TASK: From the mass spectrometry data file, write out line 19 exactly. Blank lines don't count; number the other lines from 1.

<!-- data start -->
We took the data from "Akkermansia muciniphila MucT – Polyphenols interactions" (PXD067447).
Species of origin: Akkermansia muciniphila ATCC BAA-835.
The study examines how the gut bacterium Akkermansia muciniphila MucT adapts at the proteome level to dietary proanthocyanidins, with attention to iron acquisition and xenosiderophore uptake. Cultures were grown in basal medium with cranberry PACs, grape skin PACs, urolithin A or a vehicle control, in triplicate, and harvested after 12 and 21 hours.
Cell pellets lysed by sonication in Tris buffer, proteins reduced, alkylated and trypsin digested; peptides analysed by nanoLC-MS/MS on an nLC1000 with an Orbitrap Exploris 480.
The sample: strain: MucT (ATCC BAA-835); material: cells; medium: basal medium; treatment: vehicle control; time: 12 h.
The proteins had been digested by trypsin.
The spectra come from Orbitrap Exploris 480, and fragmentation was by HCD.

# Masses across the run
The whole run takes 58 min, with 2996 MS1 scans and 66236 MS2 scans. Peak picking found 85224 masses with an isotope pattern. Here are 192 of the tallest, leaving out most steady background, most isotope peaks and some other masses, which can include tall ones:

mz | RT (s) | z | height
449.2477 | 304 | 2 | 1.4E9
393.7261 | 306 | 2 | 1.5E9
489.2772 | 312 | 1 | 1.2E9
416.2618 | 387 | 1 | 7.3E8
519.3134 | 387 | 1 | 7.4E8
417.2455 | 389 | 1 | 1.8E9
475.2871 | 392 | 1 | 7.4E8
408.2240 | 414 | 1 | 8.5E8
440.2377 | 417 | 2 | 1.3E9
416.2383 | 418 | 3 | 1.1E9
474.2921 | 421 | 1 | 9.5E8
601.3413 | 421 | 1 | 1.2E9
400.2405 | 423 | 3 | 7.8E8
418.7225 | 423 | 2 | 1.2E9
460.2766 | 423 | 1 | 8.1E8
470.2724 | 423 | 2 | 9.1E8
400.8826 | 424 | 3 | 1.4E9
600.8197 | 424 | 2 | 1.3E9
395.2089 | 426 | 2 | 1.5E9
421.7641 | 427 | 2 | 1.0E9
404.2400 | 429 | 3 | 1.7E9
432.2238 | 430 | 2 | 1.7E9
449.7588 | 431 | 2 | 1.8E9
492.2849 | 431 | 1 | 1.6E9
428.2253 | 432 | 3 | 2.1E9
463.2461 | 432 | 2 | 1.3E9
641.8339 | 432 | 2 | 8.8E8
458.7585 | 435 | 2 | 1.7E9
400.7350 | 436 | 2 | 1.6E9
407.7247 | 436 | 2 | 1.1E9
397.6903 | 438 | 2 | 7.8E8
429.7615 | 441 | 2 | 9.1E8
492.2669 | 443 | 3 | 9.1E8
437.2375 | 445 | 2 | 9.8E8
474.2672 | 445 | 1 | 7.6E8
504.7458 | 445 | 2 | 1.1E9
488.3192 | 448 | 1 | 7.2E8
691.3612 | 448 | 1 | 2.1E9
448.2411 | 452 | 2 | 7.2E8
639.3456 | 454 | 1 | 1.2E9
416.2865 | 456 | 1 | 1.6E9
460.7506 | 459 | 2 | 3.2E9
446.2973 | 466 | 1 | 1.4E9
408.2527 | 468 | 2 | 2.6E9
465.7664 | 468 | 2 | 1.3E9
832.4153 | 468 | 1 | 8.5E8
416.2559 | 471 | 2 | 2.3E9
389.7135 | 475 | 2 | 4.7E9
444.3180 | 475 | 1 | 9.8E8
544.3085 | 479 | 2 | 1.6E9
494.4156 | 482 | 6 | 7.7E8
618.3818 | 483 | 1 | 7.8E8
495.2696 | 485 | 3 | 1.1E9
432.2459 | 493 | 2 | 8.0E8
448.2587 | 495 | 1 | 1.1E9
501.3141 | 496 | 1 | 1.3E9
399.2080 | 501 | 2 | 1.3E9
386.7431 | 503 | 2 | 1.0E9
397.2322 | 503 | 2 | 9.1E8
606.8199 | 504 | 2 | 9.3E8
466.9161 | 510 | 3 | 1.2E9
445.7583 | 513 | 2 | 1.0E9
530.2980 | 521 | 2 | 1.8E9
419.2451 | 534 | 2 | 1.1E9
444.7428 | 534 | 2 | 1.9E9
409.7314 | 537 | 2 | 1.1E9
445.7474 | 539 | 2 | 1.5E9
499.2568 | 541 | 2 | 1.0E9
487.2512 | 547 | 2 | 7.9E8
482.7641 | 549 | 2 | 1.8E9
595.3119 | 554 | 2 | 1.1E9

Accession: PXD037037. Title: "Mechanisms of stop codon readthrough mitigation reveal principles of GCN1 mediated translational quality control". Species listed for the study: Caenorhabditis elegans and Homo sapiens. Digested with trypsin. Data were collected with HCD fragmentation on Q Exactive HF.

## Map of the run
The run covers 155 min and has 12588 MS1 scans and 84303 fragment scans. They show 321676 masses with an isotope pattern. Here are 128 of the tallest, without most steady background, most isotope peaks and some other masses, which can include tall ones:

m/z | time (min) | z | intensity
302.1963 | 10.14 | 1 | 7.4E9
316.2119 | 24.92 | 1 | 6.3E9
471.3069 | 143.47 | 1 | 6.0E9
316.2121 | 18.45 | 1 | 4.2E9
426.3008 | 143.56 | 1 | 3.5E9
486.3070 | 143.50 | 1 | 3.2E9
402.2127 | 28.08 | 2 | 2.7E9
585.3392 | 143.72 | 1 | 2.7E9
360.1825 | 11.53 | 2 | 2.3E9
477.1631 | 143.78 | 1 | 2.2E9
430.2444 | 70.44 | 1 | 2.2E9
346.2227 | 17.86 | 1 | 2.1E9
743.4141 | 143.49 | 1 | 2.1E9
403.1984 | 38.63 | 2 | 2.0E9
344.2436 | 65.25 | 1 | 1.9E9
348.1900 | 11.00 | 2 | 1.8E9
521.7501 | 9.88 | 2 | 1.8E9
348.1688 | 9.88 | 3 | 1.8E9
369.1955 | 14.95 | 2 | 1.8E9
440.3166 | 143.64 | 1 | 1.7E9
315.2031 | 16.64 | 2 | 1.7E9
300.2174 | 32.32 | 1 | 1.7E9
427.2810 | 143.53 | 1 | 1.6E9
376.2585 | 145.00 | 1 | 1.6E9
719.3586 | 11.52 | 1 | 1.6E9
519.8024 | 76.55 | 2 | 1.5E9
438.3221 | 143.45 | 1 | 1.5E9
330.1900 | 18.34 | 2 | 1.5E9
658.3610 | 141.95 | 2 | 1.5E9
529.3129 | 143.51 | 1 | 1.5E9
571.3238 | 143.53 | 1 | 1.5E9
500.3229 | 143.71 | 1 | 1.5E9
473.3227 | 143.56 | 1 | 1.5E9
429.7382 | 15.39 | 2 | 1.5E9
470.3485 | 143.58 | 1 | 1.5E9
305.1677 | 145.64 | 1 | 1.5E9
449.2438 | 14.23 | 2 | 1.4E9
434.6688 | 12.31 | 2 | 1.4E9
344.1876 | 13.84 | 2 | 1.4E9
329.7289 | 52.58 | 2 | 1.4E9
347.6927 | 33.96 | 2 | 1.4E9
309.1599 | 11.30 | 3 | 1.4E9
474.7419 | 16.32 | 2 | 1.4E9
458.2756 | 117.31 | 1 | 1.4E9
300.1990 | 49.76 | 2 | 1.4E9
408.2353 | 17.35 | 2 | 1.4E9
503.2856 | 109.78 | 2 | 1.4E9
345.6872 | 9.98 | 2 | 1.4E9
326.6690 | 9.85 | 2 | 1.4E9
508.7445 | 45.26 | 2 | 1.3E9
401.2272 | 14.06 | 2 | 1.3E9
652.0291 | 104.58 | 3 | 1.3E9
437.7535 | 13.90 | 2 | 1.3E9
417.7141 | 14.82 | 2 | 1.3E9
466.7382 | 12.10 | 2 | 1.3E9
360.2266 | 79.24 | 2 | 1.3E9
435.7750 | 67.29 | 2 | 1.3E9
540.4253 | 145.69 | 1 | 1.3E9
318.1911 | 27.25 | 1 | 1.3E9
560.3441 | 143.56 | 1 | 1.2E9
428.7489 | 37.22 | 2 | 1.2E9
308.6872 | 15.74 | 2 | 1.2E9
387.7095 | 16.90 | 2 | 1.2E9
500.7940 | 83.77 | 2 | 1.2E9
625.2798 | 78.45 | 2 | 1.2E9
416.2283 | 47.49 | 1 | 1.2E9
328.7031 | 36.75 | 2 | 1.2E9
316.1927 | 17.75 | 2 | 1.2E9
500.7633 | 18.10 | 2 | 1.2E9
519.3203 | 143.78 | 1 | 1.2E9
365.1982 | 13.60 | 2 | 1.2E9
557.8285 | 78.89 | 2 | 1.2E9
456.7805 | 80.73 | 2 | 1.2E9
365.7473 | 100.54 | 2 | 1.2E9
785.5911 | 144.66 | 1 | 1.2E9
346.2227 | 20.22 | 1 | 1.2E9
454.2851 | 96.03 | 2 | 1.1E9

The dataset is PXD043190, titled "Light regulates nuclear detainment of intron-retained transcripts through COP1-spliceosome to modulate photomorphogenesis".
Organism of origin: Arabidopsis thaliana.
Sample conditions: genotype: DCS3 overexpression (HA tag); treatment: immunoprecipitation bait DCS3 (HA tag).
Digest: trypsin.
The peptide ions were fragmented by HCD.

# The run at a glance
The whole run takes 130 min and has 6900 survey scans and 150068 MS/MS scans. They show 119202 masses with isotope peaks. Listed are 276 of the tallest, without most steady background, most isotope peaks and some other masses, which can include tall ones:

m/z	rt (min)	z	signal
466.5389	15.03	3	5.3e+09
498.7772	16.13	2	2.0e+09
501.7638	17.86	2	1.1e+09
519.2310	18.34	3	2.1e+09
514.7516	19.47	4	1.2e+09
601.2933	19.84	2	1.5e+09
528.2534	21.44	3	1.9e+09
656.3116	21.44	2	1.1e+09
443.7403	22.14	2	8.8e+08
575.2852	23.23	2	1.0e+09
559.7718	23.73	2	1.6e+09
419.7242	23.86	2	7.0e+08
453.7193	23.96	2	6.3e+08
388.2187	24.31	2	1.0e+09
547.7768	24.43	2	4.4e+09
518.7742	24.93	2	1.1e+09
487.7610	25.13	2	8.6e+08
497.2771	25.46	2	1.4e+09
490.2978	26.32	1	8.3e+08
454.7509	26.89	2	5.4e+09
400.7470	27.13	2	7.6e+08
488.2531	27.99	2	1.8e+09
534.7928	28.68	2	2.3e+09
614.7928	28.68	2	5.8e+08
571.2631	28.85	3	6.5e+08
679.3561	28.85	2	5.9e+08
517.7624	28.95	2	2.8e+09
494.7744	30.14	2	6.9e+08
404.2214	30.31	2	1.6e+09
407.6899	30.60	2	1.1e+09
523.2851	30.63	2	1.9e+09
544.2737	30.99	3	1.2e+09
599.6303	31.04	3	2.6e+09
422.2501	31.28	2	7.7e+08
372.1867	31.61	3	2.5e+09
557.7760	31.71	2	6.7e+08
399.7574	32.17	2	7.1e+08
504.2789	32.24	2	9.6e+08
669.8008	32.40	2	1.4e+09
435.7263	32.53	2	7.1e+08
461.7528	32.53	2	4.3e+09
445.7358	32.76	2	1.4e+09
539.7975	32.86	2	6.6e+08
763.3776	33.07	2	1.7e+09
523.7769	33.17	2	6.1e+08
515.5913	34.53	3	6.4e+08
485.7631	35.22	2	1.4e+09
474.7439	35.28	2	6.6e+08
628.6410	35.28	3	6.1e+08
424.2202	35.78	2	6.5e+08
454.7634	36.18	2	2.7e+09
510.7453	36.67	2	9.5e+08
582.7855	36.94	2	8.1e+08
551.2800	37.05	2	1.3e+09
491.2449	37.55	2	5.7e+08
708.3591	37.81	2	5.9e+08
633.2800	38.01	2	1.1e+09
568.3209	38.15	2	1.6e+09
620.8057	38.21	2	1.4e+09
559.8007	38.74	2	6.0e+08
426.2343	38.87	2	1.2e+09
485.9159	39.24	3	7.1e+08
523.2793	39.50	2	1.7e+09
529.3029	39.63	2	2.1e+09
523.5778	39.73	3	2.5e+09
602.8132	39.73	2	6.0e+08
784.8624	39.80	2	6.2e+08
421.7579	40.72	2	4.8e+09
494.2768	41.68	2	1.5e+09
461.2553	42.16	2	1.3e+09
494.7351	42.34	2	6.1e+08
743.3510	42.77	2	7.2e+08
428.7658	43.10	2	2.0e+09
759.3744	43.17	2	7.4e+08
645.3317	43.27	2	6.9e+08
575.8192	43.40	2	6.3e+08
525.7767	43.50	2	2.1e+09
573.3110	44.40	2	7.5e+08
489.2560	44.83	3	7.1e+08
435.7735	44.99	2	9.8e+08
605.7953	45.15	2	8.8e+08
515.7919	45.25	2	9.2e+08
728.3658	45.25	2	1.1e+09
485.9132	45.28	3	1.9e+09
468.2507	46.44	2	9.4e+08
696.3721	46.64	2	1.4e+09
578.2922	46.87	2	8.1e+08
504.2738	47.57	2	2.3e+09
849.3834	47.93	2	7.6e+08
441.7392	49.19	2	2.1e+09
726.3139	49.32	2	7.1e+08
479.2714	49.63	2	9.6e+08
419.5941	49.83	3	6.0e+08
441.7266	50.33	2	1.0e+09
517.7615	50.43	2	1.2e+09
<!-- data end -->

440.2377 | 417 | 2 | 1.3E9